Pim Fortuyn

Dutch politician (1948-2002)

Wilhelmus Simon Petrus Fortuijn, known as Pim Fortuyn (pronounced [pɪm fɔʁtœʏn], 19 February 1948 – 6 May 2002) was a Dutch sociologist and politician. Born in Driehuis, he was the leader of the LPF (Lijst Pim Fortuyn), a right-wing political party.[1] He was very popular and was expected to win the 2002 elections. Fortuyn did not agree with some things the religion of Islam does, and did not want to let criminal Muslims from other countries come to the Netherlands. He was Roman Catholic and openly gay.[2]

Pim Fortuyn
Pim Fortuyn on 4 May 2002, two days before his murder (Photo: Roy Beusker)
Wilhelmus Simon Petrus Fortuijn

(1948-02-19)19 February 1948
Driehuis, Netherlands
Died6 May 2002(2002-05-06) (aged 54)
Hilversum, Netherlands
Cause of deathGunshot wounds
Resting placeSan Giorgio della Richinvelda, Italy
Other namesPim Fortuijn
Alma materVU University Amsterdam (Bachelor of Social Science, Master of Social Science)
University of Groningen (Doctor of Philosophy)
Occupation(s)Politician · Civil servant · Sociologist
Corporate director · Political consultant · Political pundit · Author · Columnist · Publisher · Teacher · Professor
Political partyLabour Party (1974–1989)
People's Party for Freedom and Democracy (mid 1990s)
Livable Netherlands (2001–2002)
Livable Rotterdam (2001–2002)
Pim Fortuyn List (2002)

Nine days before the elections, he was shot and killed during the 2002 Dutch national election campaign[3][4][5] by Volkert van der Graaf, who is an extreme environmentalist and animal rights activist.[6] In court at his trial, van der Graaf said he murdered Fortuyn to stop him from exploiting Muslims as "scapegoats" and targeting "the weak members of society" in seeking political power.[7][8][9]

Early life and education


Wilhelmus Simon Petrus Fortuijn was born on 19 February 1948 in Driehuis, as the third child to a Catholic family. His father worked as a salesman and his mother was a housewife. In 1967 he began to study sociology at the University of Amsterdam but transferred after a few months to the Vrije Universiteit in Amsterdam. In 1971 he ended his study with the Academic degree Doctorandus. In 1981 he received a doctorate in sociology at the University of Groningen as a Doctor of Philosophy.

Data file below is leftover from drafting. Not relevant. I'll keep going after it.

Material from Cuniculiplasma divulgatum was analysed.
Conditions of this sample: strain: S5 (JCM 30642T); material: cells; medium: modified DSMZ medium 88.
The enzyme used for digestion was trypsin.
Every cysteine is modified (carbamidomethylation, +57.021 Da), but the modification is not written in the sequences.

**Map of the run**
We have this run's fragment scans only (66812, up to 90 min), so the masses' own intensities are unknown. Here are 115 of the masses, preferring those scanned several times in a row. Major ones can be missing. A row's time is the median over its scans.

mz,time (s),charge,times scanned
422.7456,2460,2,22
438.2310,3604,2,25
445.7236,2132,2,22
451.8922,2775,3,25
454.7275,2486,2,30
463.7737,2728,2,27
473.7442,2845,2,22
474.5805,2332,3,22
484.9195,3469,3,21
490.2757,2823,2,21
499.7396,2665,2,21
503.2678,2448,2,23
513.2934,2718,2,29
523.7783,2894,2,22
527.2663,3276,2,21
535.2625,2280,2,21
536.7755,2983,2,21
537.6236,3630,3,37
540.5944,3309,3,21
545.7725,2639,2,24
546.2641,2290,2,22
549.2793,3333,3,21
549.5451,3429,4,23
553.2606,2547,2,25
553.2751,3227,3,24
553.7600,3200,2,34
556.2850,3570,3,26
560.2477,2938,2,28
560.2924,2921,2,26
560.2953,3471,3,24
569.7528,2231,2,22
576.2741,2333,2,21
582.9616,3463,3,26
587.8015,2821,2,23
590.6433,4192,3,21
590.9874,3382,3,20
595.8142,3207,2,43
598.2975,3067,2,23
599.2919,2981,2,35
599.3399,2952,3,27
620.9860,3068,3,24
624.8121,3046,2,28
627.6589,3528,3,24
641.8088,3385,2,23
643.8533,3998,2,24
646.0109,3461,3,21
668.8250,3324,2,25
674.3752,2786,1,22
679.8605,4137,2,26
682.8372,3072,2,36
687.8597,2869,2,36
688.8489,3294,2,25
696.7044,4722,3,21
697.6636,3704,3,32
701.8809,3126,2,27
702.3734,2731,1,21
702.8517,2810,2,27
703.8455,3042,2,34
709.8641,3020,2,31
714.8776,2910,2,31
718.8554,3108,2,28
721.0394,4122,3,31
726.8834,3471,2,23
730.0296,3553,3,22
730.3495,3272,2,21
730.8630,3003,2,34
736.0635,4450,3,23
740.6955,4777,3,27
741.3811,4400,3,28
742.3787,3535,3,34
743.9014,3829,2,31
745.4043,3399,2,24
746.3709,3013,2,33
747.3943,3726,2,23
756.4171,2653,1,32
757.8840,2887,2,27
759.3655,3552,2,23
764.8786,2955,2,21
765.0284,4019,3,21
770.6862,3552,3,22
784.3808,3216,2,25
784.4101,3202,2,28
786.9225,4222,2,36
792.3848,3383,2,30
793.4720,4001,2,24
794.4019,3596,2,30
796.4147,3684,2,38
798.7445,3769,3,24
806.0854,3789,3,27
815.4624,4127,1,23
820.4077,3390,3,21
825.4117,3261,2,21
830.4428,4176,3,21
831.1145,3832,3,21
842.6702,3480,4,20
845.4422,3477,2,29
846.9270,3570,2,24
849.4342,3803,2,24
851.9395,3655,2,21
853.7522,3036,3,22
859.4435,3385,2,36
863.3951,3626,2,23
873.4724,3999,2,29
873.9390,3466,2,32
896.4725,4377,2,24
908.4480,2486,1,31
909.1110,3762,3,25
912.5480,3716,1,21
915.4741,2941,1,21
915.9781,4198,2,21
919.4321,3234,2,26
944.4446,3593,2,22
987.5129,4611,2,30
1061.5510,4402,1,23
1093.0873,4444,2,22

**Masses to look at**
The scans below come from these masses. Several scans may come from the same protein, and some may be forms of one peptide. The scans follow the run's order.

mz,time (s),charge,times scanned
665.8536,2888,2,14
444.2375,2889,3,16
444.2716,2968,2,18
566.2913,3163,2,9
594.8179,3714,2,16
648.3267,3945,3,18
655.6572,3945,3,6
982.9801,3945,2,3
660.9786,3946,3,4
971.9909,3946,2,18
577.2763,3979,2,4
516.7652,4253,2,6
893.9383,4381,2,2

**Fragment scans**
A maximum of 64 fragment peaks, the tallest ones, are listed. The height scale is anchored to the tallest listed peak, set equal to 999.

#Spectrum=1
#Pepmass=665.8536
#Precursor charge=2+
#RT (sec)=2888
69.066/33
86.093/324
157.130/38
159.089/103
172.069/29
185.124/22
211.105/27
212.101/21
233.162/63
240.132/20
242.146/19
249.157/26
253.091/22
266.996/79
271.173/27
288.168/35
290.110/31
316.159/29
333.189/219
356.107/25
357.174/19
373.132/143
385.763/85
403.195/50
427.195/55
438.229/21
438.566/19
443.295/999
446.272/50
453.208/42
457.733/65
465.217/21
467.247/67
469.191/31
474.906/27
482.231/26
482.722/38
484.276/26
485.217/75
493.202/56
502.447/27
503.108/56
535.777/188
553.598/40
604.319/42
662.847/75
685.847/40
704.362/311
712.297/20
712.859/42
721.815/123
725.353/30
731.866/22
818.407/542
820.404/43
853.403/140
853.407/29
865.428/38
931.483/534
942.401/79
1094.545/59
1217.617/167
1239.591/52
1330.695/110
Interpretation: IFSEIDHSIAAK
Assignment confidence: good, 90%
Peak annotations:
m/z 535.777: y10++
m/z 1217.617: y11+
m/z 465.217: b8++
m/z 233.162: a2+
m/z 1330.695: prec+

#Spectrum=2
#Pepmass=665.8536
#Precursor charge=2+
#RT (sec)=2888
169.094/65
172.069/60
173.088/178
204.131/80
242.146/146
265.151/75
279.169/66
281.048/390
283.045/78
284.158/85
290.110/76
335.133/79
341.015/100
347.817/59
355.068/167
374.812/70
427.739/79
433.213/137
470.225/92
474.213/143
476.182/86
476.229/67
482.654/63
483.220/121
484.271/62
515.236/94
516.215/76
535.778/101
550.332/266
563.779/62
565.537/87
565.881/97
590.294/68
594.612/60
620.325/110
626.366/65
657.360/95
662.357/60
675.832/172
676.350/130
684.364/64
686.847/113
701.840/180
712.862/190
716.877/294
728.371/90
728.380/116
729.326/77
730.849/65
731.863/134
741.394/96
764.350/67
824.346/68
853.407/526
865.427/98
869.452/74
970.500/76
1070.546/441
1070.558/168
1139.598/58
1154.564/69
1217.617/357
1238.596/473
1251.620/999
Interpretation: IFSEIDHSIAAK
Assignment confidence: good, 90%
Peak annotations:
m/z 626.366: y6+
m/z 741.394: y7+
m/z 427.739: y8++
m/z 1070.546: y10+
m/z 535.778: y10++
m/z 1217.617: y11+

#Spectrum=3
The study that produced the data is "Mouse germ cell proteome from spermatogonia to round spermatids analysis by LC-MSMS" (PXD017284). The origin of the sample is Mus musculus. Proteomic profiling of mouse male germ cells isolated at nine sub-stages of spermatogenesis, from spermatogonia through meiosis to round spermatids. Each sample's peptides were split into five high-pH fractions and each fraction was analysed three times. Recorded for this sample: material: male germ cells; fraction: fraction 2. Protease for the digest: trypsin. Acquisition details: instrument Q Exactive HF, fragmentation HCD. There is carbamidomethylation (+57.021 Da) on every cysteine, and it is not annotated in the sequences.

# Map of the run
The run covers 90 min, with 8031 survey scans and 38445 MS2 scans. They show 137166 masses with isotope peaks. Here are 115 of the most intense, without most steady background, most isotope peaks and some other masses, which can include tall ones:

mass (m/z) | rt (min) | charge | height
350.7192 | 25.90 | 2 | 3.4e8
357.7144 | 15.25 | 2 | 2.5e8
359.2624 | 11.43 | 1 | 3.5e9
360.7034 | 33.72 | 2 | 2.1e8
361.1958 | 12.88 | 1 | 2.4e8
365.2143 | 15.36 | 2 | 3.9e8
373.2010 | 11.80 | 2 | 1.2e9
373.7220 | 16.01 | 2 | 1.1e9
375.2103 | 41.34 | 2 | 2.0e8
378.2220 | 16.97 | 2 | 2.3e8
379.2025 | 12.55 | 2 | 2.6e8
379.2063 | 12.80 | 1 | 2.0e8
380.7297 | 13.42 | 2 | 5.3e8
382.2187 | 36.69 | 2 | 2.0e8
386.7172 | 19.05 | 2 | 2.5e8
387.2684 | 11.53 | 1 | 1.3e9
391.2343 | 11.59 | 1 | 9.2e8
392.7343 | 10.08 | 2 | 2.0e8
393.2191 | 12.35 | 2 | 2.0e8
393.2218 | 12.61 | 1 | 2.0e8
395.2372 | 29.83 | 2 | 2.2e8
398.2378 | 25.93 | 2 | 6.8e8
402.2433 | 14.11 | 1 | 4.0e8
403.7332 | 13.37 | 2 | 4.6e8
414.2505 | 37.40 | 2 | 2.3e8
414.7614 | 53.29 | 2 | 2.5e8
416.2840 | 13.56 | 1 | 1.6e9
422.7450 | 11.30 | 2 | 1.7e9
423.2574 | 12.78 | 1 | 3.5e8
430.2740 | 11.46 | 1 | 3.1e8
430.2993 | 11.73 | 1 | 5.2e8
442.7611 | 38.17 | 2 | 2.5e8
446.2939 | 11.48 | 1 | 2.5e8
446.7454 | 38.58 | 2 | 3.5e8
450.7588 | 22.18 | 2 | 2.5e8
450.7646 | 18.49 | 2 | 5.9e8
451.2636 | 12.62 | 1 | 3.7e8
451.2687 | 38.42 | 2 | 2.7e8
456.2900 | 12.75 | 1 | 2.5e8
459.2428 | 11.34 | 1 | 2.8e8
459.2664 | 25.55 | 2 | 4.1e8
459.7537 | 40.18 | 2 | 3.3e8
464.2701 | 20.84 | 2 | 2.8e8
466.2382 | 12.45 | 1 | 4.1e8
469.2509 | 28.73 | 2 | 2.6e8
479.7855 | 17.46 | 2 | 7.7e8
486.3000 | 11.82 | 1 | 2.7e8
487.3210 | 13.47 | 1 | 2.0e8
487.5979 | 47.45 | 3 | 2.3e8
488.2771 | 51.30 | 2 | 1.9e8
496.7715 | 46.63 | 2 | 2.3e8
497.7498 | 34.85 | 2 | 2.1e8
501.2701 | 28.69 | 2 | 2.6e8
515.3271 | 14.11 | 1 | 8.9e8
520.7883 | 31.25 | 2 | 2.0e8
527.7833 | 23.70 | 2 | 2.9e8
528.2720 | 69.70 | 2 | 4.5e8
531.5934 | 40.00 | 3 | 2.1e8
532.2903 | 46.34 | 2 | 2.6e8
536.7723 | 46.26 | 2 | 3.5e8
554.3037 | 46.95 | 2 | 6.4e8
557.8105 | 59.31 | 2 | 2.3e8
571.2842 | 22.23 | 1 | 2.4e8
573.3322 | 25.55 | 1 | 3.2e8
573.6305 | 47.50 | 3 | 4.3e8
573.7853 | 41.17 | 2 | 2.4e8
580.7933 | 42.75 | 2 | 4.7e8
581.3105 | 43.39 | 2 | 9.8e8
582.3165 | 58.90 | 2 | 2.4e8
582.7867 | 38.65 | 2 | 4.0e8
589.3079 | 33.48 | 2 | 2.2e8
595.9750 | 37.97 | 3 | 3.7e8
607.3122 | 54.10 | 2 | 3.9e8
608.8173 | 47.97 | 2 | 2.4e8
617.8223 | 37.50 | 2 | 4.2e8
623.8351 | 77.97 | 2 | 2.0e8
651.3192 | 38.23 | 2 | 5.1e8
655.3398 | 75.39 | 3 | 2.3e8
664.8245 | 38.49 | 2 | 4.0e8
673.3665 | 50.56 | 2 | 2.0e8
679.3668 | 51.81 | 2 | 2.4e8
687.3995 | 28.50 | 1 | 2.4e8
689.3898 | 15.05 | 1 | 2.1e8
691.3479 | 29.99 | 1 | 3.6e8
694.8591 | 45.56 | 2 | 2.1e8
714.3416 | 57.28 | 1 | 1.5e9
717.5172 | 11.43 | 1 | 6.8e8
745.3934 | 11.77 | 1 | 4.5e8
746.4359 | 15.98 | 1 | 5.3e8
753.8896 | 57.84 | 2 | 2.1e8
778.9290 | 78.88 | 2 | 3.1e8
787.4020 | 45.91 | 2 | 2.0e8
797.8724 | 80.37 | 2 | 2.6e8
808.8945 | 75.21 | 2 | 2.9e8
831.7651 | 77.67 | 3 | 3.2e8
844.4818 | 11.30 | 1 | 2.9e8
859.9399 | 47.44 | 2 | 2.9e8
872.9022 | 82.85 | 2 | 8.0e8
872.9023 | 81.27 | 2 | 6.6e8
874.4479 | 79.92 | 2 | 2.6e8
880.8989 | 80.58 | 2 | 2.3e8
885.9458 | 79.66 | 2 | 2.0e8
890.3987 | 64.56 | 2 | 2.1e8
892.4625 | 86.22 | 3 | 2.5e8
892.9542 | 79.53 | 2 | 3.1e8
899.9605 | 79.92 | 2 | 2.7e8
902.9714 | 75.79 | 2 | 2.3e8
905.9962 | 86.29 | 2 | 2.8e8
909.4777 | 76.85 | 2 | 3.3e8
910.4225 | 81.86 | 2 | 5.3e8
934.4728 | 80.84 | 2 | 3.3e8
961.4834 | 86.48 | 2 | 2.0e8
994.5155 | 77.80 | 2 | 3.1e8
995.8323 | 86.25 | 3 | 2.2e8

On May 6, 2002, Fortuyn was shot in the head, neck and chest in a car park outside a radio studio where he had just given an interview to Ruud de Wild at 3FM by 32-year-old, Volkert van der Graaf. He was pronounced dead at the scene. The attacker was pursued by Fortuyn's driver, Hans Smolders; he was arrested shortly afterwards while still in possession of the handgun used to kill Fortuyn.



  1. Margry, Peter Jan: The Murder of Pim Fortuyn and Collective Emotions. Hype, Hysteria, and Holiness in the Netherlands? published in the Dutch magazine Etnofoor: Antropologisch tijdschrift nr. 16 pages 106–131, 2003,English version available online
  2. Fortuyn to lie in cathedral
  3. Simons, Marlise (7 May 2002). "Rightist Candidate in Netherlands Is Slain, and the Nation Is Stunned". The New York Times. Retrieved 5 May 2012.
  4. James, Barry (7 May 2002). "Assailant shoots gay who railed against Muslim immigrants: Rightist in Dutch election is murdered". The New York Times. Retrieved 5 May 2012.
  5. Simons, Marlise (8 May 2002). "Elections to Proceed in the Netherlands, Despite Killing". The New York Times. Retrieved 13 June 2010.
  6. The Daily Telegraph (29 March 2003). "Killer tells court Fortuyn was dangerous". Retrieved 5 June 2019.
  7. Fortuyn killed 'to protect Muslims', The Daily Telegraph, 28 March 2003:
    [van der Graaf] said his goal was to stop Mr. Fortuyn exploiting Muslims as "scapegoats" and targeting "the weak parts of society to score points" to try to gain political power.
  8. Fortuyn killer 'acted for Muslims', CNN, 27 March 2003:
    Van der Graaf, 33, said during his first court appearance in Amsterdam on Thursday that Fortuyn was using "the weakest parts of society to score points" and gain political power.
  9. "Jihad Vegan". Archived from the original on 21 July 2011. Retrieved 6 December 2008.{{cite web}}: CS1 maint: bot: original URL status unknown (link), Dr Janet Parker 20 June 2005, New Criminologist.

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